A species is a group of organisms that can mate with one another to produce
fertile off-springs. If individuals cannot mate with each other then they are of different species.
Speciation is the process where a species diverges into two or more descendant
species. It is the evolutionary process by which new biological species arise.
Interruption in Gene flow as time passes, DNA starts becoming more and more
different means new species are evolved.
Populations of species that live without interbreeding, over time, enough
differences in characteristics arise that they can no longer interbreed.
Reasons for speciation:
Apart from this, population bottleneck or genetic diversity also results in speciation which is also caused by either natural (earthquakes, floods, fire, disease, or droughts) events or anthropogenic causes.
Population bottleneck and genetic diversity
A population bottleneck or genetic bottleneck is a sharp reduction in the size of a population caused by natural or anthropogenic causes. Such events can reduce the variation in the gene pool of a population. As a consequence population size reductions and the loss of genetic variation, the robustness/fitness of the population is reduced along with its ability to adapt to severe conditions of the environment (climate change, or any other calamities) is also reduced.
Due to the loss of genetic variation, the new population can become genetically distinct from the original population, which has led to the hypothesis that population bottlenecks can
lead to the evolution of new species.
Due to the smaller population size after a bottleneck event, the chances of inbreeding increase, and Genetic homogeneity increases leading to the potential for inbreeding depression.
Types of Speciation:
- This occurs in populations initially isolated geographically(large river, ocean, mountains, continent drift).
- Selection and drift act independently on populations isolated from the rest of their species (reproductive isolation).
- Very rapid changes in the appearance and behavior of organisms (due to natural selection/adaptation).
- Can occur in a relatively short time when one species gives rise to many species in response to the creation of new habitat or another ecological opportunity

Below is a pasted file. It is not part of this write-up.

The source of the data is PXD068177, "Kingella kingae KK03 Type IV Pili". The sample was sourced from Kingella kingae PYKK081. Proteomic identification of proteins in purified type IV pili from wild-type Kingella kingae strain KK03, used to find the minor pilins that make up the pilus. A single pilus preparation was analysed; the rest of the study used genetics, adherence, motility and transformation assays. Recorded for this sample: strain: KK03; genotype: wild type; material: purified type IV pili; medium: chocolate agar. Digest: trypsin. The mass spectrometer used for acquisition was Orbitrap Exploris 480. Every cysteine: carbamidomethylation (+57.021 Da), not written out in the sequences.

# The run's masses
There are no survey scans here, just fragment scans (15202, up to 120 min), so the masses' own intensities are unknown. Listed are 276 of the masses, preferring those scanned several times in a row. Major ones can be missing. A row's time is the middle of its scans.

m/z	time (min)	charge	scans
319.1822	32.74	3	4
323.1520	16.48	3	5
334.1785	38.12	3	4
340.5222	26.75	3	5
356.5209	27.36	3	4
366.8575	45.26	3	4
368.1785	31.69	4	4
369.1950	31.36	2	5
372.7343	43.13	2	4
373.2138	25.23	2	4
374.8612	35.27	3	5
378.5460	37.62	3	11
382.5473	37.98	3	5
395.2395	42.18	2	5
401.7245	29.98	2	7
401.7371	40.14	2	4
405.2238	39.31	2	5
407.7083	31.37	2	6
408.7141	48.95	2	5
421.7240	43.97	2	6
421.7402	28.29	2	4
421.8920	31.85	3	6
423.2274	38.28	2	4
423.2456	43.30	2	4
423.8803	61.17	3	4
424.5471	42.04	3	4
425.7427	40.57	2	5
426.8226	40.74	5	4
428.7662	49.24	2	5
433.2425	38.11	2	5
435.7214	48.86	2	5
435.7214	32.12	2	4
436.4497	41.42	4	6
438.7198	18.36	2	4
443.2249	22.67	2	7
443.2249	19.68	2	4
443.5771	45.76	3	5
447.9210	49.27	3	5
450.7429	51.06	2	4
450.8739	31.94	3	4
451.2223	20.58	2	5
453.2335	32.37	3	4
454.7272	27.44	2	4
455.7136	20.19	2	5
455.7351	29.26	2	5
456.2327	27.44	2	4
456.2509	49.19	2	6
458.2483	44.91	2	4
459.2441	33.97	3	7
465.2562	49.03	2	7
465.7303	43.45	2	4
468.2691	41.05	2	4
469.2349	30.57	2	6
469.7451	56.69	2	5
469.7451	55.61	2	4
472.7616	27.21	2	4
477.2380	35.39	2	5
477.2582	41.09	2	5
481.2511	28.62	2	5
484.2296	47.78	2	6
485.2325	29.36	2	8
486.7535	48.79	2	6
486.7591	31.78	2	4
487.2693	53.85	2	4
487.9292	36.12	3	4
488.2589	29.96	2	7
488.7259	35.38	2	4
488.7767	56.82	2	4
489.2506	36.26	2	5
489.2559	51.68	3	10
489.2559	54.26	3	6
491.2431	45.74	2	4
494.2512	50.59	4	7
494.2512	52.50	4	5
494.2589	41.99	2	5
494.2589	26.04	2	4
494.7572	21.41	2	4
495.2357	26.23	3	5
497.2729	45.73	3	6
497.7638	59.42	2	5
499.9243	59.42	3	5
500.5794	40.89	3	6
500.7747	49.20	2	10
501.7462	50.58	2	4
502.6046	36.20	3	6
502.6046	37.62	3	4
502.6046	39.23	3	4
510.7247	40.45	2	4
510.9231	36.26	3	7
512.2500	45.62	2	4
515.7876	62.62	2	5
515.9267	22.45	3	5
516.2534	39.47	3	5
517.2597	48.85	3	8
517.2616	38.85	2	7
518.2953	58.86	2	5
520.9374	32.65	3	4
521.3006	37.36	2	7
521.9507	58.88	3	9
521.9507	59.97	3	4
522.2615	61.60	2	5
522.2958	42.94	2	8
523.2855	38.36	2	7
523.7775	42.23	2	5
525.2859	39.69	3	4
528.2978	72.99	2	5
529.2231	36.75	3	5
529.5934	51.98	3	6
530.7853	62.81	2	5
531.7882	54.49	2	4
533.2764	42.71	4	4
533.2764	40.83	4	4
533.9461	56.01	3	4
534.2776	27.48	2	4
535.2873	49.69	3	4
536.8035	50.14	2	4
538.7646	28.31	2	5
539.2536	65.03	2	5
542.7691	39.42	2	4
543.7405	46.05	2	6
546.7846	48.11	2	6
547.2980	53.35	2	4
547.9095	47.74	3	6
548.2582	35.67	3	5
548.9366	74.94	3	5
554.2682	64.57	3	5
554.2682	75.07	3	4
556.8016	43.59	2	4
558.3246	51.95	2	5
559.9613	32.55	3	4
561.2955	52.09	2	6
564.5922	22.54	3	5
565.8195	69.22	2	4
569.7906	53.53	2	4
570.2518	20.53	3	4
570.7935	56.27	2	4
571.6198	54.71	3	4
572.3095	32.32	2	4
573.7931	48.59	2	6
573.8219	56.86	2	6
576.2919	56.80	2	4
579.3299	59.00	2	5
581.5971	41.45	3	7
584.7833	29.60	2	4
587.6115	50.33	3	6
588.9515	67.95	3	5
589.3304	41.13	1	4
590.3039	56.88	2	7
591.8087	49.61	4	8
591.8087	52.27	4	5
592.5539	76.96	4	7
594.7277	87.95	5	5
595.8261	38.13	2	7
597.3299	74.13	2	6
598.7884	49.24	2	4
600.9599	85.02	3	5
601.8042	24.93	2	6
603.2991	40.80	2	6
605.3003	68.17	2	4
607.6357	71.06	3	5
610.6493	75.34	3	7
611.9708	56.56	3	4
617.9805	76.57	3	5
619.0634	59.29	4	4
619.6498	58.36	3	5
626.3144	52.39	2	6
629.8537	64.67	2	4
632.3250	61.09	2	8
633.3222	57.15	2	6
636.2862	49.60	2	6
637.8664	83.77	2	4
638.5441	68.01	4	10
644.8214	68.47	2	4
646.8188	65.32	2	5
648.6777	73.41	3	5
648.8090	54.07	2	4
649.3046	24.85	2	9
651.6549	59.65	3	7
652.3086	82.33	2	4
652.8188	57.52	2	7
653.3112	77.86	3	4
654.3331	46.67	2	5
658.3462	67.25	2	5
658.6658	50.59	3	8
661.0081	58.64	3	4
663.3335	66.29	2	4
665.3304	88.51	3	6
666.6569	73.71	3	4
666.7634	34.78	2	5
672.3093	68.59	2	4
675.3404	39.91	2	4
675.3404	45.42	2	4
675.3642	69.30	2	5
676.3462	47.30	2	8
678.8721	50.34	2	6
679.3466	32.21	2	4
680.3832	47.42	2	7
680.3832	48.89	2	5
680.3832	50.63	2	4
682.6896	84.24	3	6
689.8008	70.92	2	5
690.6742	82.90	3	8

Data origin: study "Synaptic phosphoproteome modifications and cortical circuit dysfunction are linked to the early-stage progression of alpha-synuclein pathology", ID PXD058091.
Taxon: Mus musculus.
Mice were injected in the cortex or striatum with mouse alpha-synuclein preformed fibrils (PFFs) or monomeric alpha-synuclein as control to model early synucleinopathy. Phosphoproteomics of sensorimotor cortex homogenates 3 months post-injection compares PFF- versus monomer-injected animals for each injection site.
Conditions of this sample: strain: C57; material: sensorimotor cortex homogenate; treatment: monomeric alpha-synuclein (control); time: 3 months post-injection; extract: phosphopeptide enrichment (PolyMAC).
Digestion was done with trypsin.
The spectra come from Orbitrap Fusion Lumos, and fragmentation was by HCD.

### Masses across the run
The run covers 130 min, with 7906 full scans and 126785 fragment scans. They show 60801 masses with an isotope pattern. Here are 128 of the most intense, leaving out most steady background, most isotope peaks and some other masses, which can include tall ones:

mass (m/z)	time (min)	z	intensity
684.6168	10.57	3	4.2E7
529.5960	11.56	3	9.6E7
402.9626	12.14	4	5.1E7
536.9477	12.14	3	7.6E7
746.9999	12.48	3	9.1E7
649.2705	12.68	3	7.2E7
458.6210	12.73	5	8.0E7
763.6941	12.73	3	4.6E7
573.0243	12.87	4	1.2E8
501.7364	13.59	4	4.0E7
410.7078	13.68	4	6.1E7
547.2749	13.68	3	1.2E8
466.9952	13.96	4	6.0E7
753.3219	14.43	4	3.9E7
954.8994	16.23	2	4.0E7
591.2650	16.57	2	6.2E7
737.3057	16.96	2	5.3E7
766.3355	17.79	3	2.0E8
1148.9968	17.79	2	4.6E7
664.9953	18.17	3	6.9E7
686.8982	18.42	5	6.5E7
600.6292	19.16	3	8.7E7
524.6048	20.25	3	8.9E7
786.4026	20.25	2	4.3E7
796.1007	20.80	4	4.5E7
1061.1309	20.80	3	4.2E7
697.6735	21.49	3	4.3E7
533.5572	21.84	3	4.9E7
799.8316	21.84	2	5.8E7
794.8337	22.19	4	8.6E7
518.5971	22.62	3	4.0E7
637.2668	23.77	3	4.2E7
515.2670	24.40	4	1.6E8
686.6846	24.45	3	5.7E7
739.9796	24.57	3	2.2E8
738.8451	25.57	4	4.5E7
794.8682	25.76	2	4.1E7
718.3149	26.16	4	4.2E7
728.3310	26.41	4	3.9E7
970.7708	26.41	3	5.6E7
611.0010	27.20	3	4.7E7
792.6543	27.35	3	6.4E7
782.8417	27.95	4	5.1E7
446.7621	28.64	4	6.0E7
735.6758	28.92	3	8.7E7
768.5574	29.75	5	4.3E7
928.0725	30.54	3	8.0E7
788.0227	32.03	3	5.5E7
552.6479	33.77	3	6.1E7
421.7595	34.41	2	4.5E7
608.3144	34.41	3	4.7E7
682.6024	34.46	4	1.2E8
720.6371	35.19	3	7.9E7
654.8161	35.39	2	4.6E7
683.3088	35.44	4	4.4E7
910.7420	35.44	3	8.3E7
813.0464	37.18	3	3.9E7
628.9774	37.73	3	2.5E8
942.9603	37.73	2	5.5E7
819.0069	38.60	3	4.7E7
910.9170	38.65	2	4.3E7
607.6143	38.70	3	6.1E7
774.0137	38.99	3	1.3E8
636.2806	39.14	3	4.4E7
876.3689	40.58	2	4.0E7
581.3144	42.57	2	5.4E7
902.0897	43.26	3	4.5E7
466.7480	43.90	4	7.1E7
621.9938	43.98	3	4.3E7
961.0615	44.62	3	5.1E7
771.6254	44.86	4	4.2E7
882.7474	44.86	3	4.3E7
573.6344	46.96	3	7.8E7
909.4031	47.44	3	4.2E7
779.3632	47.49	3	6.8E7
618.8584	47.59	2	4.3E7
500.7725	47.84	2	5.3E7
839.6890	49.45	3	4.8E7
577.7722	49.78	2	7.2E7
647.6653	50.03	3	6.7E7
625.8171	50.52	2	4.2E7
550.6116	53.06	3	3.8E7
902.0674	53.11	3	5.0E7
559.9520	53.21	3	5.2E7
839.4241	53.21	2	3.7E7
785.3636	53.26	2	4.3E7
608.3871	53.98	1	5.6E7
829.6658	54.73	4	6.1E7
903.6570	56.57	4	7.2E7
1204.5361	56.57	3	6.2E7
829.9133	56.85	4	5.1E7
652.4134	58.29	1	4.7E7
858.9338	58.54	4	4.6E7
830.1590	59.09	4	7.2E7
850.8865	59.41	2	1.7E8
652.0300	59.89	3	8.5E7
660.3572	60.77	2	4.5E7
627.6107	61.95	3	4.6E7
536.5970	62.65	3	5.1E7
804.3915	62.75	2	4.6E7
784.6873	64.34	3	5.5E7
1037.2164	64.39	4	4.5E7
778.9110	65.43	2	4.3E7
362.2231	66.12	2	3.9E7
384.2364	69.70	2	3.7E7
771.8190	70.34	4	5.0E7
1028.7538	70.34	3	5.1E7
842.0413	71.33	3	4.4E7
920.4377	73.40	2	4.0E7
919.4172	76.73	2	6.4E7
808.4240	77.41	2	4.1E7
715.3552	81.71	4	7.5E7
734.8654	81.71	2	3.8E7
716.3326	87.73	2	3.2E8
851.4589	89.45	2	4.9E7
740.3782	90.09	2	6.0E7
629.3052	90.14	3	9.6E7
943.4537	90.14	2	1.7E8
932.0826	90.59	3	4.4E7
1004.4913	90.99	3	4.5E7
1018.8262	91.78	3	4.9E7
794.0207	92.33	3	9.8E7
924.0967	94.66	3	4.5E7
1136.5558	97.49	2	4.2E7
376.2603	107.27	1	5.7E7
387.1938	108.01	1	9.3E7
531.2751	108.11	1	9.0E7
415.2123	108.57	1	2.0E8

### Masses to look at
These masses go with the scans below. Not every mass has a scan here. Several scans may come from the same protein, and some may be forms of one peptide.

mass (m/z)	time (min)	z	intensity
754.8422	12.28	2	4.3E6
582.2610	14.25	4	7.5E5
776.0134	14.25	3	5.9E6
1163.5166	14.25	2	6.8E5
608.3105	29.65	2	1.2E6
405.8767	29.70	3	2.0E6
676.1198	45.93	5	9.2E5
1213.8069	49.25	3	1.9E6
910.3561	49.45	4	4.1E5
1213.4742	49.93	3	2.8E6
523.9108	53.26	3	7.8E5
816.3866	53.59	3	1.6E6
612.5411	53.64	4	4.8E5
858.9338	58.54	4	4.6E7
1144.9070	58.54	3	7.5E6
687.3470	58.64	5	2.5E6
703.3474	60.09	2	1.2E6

- Separation may eventually produce organisms that cannot interbreed
- Similar to allopatric speciation, peripatric speciation involves populations being geographically separated and prevented from exchanging genes.
- It differs from the allopatric speciation in the way that the population separating from the main population involves a smaller unit(from the periphery).
- Peripatric is a subgroup of allopatric speciation.
- Unique characteristics of the small groups are passed on to future generations, making those traits more common among that group and distinguishing them from the other.
- Genetic drift (founder effect) plays a major role in this speciation
- This occurs due to the reproductive barrier, no geographic barrier.
- This specification happens in a continuous population where there is no extensive barrier to gene flow.
- It often happens when part of an environment has been polluted and that changes its biological characteristics like the flowering period.
- The population does not mate randomly, individuals mate with neighbors
When many organisms have more than two sets of homologous chromosomes are called polyploidy.
The speciation which occurs when the individuals in the same habitat are
reproductively isolated from each other is referred to as sympatric speciation. It mostly occurs through polyploidy.
When an offspring inherits more than the normal chromosome number in the population, this offspring is incapable of reproducing with individuals who contain the normal chromosome number of the population.
A new species can arise if a genetic change produces a reproductive barrier
between mutants and the parent population.
There is genetic barrier that leads to speciation.
How can one species become two separate species living in the same area?
- Due to mutation
- Change in allele frequency
- Behavior change
- Reproductive isolation
- Preference changes
- Seasonal reproduction